As you play, Max will automatically fill her diary with character profiles and her version of what happened in the story. You will also receive text messages from various characters that Max will automatically answer if you press the right button. There will be a point where you get a text message from Chloe during Jefferson’s class and, if you try to look at it, he’ll scold you. I mentioned a scene that’s very tragic. However, you can prevent that tragedy if you say the right things. You won’t be able to rewind time in that scene, so be very careful. It’s frustrating but, I have to admit, I’m glad that they’re giving Max limits with her powers. It makes her more human.
This game is tragic and yet addictive. I give it 9 out of 10, it gave me a bit of an emotional reaction but not strong enough to get the full ten.
When Max Caulfield returned to Arcadia Bay, she thought it would be just another typical high school life.
Unfortunately, for her, she couldn’t have been more wrong. Not only does Max find herself at the center of typical teenage drama, she also discovers that she has the power to rewind time. Can she use it to save Arcadia Bay from an oncoming tornado, or will the power corrupt her?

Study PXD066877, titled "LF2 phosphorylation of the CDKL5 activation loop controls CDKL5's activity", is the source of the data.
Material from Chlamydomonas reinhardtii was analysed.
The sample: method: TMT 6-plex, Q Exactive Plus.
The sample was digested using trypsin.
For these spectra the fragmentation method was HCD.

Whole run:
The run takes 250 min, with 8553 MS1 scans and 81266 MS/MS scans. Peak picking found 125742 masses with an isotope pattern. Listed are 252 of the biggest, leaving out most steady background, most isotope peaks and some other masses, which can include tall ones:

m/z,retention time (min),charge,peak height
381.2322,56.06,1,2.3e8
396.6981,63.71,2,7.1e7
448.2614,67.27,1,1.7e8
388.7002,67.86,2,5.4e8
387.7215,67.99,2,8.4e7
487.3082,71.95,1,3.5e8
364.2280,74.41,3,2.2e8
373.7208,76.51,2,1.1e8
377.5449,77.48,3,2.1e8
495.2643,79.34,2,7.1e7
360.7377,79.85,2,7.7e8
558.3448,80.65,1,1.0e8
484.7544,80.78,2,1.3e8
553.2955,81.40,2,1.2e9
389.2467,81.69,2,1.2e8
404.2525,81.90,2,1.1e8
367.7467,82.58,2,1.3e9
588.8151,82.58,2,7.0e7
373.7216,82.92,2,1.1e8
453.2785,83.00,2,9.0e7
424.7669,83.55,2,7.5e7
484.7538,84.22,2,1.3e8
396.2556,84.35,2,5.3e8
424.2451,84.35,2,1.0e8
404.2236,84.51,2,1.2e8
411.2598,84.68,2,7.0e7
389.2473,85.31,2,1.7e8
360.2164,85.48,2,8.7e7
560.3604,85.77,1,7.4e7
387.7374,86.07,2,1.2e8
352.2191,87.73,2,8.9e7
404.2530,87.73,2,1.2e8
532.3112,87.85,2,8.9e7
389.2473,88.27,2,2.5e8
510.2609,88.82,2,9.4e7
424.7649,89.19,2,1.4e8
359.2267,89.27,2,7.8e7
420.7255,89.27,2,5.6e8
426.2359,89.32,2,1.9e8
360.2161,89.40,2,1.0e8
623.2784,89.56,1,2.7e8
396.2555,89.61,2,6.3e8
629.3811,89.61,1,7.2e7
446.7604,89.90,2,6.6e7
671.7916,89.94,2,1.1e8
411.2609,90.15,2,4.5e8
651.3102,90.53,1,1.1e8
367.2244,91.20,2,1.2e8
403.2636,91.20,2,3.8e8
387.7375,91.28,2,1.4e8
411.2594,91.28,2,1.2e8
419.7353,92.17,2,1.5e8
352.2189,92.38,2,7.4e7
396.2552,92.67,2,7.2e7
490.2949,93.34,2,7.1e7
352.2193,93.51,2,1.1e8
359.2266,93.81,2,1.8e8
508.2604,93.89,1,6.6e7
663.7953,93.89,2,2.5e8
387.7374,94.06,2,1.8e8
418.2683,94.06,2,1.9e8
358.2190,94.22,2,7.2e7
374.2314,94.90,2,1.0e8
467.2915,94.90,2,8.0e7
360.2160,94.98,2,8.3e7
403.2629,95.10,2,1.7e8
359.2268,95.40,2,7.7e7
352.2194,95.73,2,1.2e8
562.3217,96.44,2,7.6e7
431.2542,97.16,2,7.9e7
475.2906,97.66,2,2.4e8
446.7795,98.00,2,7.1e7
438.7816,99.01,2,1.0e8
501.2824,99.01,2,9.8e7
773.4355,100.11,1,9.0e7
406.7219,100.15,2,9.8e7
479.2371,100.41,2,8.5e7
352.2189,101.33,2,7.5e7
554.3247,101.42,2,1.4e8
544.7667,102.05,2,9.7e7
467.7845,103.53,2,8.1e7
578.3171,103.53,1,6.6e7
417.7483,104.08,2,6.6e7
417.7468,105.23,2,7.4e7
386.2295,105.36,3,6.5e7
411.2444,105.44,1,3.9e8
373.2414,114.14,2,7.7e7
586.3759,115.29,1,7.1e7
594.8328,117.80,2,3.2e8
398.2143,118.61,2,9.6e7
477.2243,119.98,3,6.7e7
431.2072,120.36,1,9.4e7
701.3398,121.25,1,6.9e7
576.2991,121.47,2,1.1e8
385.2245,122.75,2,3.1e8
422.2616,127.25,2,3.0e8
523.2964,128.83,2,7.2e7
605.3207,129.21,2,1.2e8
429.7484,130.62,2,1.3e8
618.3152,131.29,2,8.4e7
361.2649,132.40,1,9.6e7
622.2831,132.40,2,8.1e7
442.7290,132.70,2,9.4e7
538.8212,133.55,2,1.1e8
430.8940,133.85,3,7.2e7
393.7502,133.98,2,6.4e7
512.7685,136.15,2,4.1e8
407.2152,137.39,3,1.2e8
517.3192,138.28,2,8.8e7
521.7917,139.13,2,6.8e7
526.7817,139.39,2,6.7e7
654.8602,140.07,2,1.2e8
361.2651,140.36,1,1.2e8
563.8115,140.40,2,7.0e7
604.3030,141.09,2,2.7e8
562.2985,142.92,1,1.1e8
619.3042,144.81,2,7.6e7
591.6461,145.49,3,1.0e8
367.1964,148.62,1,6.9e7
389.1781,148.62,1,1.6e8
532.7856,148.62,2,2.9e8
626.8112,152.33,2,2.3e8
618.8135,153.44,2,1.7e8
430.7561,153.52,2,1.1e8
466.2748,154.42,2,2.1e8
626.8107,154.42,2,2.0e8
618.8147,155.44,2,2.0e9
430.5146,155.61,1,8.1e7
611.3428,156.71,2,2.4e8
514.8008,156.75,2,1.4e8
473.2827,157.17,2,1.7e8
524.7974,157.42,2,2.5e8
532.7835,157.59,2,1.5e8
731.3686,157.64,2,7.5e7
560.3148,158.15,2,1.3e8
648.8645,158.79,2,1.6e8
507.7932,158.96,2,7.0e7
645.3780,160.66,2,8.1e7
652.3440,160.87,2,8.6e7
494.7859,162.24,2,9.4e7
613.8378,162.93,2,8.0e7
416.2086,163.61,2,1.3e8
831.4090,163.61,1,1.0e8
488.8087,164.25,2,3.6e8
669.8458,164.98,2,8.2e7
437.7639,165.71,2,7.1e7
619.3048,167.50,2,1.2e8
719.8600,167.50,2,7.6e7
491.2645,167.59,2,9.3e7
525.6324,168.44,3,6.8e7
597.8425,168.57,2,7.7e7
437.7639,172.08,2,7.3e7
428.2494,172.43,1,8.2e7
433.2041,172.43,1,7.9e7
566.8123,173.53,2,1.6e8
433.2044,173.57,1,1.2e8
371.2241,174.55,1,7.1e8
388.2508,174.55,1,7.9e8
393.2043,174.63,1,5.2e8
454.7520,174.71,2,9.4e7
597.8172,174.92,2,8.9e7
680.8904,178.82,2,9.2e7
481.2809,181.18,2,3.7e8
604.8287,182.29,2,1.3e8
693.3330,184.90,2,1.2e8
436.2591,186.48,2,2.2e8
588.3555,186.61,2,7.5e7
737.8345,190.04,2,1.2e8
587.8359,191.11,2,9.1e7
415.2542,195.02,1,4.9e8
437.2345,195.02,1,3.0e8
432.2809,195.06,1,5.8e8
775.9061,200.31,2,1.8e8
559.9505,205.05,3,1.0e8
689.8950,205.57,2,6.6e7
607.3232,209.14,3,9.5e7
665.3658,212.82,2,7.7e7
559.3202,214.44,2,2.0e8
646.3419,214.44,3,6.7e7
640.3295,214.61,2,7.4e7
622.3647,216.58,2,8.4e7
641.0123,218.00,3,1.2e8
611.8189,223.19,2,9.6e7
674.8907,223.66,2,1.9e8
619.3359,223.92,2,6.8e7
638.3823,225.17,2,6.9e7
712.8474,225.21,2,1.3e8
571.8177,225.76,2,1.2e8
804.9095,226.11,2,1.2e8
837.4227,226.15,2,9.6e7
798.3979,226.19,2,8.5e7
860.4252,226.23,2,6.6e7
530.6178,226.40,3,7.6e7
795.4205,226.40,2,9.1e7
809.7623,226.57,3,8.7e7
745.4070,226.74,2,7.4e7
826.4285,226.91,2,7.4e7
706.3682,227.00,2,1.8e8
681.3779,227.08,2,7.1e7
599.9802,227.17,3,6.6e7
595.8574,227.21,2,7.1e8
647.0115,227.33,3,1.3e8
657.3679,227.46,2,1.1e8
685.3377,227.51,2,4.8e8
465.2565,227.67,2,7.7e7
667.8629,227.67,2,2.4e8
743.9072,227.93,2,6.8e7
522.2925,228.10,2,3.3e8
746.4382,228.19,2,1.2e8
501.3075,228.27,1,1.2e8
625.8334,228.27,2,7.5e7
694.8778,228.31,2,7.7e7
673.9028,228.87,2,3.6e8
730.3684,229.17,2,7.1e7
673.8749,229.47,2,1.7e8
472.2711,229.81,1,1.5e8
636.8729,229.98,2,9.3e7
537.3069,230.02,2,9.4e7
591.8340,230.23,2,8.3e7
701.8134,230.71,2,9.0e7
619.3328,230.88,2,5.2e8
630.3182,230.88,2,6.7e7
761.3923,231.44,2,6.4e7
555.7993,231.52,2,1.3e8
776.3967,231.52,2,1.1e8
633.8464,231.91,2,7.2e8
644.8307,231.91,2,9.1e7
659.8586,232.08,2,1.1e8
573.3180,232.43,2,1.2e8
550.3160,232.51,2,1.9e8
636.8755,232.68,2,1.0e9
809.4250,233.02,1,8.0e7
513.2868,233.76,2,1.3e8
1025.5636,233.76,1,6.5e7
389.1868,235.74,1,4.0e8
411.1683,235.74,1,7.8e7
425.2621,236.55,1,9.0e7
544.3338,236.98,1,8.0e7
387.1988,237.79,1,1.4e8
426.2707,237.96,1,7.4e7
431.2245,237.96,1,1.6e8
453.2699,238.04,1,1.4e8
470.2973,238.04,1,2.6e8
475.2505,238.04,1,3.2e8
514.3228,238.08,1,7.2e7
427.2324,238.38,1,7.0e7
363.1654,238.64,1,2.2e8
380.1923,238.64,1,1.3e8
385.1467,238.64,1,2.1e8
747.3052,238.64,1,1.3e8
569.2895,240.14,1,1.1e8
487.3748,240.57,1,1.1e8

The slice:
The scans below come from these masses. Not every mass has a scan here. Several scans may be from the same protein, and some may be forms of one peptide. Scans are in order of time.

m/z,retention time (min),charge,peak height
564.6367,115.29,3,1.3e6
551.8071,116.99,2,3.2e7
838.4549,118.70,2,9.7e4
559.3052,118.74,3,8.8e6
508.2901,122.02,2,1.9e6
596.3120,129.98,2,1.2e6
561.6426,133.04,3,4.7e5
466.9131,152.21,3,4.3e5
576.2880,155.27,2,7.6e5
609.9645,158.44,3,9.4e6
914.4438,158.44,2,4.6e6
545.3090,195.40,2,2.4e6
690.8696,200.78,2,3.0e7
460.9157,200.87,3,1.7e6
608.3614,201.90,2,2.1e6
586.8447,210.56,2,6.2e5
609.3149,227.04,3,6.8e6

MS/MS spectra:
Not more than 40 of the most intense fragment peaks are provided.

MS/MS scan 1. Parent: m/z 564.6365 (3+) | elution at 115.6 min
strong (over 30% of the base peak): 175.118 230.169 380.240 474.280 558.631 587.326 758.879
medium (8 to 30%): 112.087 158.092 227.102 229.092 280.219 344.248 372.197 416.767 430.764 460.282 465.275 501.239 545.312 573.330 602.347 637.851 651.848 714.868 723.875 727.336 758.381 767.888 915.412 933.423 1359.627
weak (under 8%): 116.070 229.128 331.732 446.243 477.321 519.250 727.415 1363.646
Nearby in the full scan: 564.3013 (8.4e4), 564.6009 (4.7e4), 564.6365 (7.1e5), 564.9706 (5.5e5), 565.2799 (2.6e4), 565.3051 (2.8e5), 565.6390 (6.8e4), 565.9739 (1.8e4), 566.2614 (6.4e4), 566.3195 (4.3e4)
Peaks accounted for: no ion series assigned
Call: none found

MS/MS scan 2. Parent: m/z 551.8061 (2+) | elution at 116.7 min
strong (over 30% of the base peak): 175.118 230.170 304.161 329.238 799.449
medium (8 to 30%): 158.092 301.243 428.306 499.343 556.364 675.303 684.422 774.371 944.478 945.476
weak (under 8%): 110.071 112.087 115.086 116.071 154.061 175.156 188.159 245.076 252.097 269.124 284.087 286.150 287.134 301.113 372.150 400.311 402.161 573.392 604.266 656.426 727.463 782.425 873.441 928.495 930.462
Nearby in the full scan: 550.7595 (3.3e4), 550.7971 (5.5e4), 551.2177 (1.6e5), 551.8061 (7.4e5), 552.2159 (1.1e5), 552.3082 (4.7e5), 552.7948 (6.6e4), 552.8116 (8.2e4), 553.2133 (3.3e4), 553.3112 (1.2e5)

After playing several Episode stories back to back with the main character being an innocent virgin losing her love interest to the slutty mean girl, this is a breath of fresh air. While Max is still the virgin and Victoria, the mean girl, might be sexually active, it’s not as black and white. For starters, Victoria does have more than two brain cells to rub together as demonstrated in the game opening. She answers the question correctly, though still secretly brags to Max about it. Max is also not completely against sex, despite being a virgin. While she is capable of slut shaming and derides herself for it afterward, Max will also remark, after seeing posters promoting abstinence, that looking at that makes people want to have sex. Even if she’s friends with a religious girl who believes this stuff, but doesn’t try to push it on Max. In addition, there is a male Victoria, Nathan, and, unlike in several Episode stories, this game does not give him a pass because he has a penis. Nathan’s not right in the head and, while it’s implied that he has a troubled past, the game does not excuse him for this. He is every bit as irredeemable as Victoria and he’s not a love interest for Max to cure. Depending on how you play the game, he’s an obstacle for both Max and Kate, the religious girl who’s good friends with Max, to overcome. There’s also a character, Chloe, who listens to punk music and smokes pot but, unlike in many episode stories, you don’t lecture her on the evils of pot.